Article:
TV Article

Guilty Pleasure

How ''The Closer'' became a summer must see -- Behind the scenes of the TNT drama starring Kyra Sedgwick

There are plenty of times when Kyra Sedgwick, who plays the Georgia-born detective Brenda Leigh Johnson at the center of TNT's hit police drama The Closer, will purr ''Thank you'' in that distinctively sultry, Southern-fried voice of hers and actually mean it.

This isn't one of those times.

Inside a large L.A. sound studio, Brenda's underling Detective Lieutenant Provenza (Police Academy's G.W. Bailey) is trying to apologize to colleagues for abandoning a crime scene to catch a baseball game when Brenda hits him with an acid-tipped version of her now-signature phrase. ''Lieutenant Provenza, thank ewwwe for that apology...which was short, sweet, and entirely insufficient.''

A few days after she laid down the law in the squad room, costar J.K. Simmons — who plays Brenda's chrome-domed boss and ex-lover Will Pope — can't help but appreciate the subtleties that Sedgwick injects into her portrayal of the quirky Southern belle. ''Her 'Thank you' is like an aloha,'' he explains, laughing. ''It can mean a thousand things.''

And for nearly 5.5 million viewers, it's reason enough to keep their sets tuned to TNT again this summer. A year ago, the drama's bow set a record for scripted basic-cable-series premieres and was seen by 7 million viewers. Now the show — about the CIA-trained Johnson, who supervises a resentful, mostly male LAPD homicide unit while using her eccentric charms to wheedle the truth out of perps — is back for a second season (premiering June 12 at 9 p.m.). While it makes the perfect companion to TNT's rerun-heavy lineup of procedurals like Law & Order and Without a Trace, the network (surprise!) insists The Closer is more than just a cut-and-dried cop series. ''We sell it as a character drama,'' says Steve Koonin, exec VP & COO for TNT and TBS. ''We loved the idea that the shows resolved themselves [in each episode] but were smart and accessible, and [that] the stars would become our viewers' friends.''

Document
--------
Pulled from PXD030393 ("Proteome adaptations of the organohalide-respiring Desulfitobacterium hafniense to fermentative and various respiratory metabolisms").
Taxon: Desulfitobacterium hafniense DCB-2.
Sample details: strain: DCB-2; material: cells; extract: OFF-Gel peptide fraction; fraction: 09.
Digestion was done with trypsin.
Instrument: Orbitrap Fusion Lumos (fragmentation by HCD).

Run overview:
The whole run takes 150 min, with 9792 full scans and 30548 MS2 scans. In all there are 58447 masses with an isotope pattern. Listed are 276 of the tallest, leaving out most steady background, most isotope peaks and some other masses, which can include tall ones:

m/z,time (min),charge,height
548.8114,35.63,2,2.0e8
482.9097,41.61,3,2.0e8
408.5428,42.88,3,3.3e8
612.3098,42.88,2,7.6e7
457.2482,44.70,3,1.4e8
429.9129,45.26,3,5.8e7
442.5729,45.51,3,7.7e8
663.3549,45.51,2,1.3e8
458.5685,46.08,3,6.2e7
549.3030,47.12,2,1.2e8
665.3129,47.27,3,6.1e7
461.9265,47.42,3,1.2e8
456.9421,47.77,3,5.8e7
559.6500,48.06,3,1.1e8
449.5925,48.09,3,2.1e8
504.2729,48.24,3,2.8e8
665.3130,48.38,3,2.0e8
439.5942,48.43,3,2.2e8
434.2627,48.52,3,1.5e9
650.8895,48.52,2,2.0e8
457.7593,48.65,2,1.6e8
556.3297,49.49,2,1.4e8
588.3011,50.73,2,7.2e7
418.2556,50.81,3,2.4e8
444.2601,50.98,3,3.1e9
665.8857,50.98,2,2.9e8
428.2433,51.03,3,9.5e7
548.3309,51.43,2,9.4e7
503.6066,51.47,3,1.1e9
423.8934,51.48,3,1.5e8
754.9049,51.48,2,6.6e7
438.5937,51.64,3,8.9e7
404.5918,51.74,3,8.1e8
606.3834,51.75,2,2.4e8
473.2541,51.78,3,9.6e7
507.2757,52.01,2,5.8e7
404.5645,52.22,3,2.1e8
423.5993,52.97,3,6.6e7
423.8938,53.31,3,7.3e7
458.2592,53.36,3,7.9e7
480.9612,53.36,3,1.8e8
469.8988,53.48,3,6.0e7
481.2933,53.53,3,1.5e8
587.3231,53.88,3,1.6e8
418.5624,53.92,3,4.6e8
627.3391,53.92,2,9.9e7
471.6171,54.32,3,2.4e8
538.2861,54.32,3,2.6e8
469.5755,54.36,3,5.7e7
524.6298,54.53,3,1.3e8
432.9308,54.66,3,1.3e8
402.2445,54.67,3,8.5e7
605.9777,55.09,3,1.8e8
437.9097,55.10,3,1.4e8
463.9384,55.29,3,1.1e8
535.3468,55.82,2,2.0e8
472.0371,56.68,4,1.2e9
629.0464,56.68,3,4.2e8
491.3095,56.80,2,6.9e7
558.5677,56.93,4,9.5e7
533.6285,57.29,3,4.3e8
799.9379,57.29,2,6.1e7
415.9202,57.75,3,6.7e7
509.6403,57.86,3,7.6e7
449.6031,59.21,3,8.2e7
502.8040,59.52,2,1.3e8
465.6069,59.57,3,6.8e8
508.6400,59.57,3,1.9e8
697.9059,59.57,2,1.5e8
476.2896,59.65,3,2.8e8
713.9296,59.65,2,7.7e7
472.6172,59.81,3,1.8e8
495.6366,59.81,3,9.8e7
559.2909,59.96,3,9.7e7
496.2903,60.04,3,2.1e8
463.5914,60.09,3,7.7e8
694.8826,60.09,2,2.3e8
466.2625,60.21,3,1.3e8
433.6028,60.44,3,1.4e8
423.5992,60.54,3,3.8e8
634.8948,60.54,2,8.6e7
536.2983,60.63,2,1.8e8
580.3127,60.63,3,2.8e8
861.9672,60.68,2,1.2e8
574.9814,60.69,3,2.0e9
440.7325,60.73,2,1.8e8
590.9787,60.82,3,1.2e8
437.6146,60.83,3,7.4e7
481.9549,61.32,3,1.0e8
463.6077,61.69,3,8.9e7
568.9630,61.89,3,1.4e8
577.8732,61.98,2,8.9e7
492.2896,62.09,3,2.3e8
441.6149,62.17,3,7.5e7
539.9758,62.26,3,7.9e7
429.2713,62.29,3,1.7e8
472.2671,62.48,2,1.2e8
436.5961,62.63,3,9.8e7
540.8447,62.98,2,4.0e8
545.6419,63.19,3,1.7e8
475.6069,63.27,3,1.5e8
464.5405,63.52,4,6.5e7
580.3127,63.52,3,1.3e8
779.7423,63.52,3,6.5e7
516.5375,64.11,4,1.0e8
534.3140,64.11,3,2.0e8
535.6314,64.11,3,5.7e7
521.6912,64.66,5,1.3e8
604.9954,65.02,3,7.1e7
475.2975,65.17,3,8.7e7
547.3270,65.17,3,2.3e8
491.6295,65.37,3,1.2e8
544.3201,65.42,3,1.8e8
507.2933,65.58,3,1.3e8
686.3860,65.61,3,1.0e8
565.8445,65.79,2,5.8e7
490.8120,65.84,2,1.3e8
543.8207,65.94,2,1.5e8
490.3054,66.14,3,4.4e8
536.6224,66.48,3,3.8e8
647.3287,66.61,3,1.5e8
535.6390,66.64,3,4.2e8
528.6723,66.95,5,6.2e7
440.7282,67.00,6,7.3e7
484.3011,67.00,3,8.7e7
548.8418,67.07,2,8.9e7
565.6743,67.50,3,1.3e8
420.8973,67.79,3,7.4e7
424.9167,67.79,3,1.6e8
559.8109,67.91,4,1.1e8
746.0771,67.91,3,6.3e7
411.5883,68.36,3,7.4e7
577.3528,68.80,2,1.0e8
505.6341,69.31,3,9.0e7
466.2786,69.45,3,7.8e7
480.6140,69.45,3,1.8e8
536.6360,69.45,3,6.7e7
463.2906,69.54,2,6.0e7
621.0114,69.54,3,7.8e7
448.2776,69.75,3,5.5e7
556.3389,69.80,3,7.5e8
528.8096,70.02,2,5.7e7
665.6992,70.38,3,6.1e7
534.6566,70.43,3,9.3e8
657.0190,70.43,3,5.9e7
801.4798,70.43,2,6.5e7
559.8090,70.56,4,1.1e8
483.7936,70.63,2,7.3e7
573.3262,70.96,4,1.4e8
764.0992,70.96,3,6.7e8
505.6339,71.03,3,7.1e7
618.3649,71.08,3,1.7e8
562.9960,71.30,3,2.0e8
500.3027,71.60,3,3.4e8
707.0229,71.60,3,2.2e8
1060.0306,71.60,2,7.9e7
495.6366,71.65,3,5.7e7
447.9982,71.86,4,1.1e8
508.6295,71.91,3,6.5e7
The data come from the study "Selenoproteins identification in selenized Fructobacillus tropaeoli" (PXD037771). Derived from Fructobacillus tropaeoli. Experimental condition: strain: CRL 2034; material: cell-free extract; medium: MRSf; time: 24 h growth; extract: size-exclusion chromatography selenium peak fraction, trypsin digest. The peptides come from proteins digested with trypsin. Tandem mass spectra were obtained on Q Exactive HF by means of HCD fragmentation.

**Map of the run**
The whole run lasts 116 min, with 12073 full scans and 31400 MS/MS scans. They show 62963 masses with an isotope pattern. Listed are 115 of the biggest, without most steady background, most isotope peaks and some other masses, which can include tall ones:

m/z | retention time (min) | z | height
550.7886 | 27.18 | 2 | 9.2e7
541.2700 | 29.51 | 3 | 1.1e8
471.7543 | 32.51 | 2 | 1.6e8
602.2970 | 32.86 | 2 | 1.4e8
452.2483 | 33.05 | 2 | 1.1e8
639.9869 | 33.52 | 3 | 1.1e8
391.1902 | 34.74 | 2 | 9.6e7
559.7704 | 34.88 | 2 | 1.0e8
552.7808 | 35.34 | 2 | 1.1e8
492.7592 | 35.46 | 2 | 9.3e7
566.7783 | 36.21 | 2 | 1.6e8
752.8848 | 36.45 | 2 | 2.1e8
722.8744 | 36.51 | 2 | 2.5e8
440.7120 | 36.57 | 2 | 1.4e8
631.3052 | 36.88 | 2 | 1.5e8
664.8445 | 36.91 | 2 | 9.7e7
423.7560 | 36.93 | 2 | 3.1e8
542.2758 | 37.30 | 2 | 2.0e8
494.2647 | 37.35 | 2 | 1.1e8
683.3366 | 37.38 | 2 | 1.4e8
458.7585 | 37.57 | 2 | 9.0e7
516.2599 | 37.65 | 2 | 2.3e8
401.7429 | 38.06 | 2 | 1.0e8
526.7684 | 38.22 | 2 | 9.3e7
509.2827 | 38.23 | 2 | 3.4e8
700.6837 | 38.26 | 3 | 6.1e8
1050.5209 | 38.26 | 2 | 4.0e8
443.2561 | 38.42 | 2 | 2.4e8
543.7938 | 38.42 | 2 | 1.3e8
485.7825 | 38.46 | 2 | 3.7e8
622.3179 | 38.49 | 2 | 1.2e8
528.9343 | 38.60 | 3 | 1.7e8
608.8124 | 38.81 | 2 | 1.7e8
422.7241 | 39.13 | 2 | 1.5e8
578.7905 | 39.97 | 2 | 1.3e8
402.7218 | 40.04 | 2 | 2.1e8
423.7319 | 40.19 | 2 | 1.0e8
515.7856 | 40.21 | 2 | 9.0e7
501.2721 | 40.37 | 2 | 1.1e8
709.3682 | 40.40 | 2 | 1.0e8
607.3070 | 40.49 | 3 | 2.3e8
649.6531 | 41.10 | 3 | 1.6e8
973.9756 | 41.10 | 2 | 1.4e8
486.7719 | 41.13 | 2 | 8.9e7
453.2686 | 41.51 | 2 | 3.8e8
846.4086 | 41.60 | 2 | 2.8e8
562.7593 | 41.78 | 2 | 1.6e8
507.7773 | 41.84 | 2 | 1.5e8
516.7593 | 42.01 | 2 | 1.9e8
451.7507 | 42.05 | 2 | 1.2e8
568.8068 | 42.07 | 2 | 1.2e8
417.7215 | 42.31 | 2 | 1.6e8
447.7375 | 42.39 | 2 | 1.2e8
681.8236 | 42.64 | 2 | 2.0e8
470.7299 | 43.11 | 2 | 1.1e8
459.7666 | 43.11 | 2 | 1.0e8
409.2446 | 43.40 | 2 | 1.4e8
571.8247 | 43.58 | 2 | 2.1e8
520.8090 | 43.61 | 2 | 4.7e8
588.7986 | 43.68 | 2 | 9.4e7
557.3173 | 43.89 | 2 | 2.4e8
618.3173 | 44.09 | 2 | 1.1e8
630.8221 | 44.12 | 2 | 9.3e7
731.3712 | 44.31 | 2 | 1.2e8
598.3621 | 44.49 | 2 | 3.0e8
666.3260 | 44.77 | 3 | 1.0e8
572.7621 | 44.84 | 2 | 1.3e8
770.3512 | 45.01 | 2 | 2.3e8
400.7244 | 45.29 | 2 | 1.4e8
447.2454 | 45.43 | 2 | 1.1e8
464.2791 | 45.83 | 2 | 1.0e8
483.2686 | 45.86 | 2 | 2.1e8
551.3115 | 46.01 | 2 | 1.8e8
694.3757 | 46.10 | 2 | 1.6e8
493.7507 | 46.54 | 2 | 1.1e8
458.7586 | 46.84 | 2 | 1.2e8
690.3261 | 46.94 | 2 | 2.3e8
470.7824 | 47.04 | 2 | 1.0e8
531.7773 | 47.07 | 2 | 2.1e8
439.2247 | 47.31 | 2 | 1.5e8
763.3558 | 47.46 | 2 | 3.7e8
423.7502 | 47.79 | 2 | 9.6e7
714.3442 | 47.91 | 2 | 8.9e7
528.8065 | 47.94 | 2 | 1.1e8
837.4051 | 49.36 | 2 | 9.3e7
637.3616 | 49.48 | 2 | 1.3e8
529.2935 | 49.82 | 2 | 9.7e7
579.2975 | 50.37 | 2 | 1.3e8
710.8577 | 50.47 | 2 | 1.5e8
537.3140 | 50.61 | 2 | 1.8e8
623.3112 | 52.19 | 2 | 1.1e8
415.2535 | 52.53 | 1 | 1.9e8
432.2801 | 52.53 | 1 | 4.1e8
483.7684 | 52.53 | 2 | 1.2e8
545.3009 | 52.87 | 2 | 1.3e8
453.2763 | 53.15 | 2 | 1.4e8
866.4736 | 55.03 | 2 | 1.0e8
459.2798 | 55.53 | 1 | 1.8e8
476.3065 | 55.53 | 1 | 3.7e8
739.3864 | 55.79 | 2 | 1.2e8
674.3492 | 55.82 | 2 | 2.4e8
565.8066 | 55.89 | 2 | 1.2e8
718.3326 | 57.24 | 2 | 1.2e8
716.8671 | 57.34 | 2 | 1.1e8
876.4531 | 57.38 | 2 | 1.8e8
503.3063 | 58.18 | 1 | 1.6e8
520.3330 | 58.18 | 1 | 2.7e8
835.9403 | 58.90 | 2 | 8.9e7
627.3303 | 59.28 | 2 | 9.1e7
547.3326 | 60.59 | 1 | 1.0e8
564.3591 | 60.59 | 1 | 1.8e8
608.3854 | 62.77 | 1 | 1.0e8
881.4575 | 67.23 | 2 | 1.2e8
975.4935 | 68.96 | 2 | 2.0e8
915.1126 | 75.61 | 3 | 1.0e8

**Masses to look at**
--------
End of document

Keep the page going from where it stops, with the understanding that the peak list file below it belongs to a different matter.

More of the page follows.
Yet it was Koonin's desire for an original lead-out from those Law & Order reruns that prompted a meeting with James Duff, a jovial writer who'd worked on far less violent projects like The WB's teen-centric Felicity and Popular. Together with Nip/Tuck executive producers Greer Shephard and Michael Robin, Duff turned a lifelong fascination with the CIA — his uncle was the Air Force's chief of internal intelligence in Vietnam — into a pitch about a brilliant female interrogator who can extract confessions that stick. ''I thought it would be a nice switcheroo to have the Southern belle who is also pretty smart,'' says Duff, a Texas native with a twang of his own. ''Brenda uses it to her advantage. People automatically downplay you when you have a Southern accent. I know that from experience.''

The key was finding the right person who could utter those thank ewwwes with aplomb and force. Enter Sedgwick, the 20-year film vet (Something to Talk About, Phenomenon) and Manhattan native who had, incidentally, been offered roles on procedurals before. ''I didn't think I would be good at it,'' she confesses. ''I ran screaming in the other direction.'' What's more, she wasn't much interested in a West Coast gig that would take her away from the New York home she shares with her husband, actor Kevin Bacon, and their two children, Travis and Sosie Ruth. But that was before she read Duff's script and immediately fell in love with the brainiac divorcée with a near-debilitating weakness for high-calorie treats and frumpy floral attire. ''I think [the clothes] come from JCPenney and Sears, but I love it and don't want it to be different,'' says Sedgwick, who stays true to her character by keeping See's Candies in her trailer (though it seems unlikely that the petite 40-year-old would ever touch the stuff). ''She's not going to be wearing the butt-crack jeans or the suits. She's a fish out of water. And that makes her look different.''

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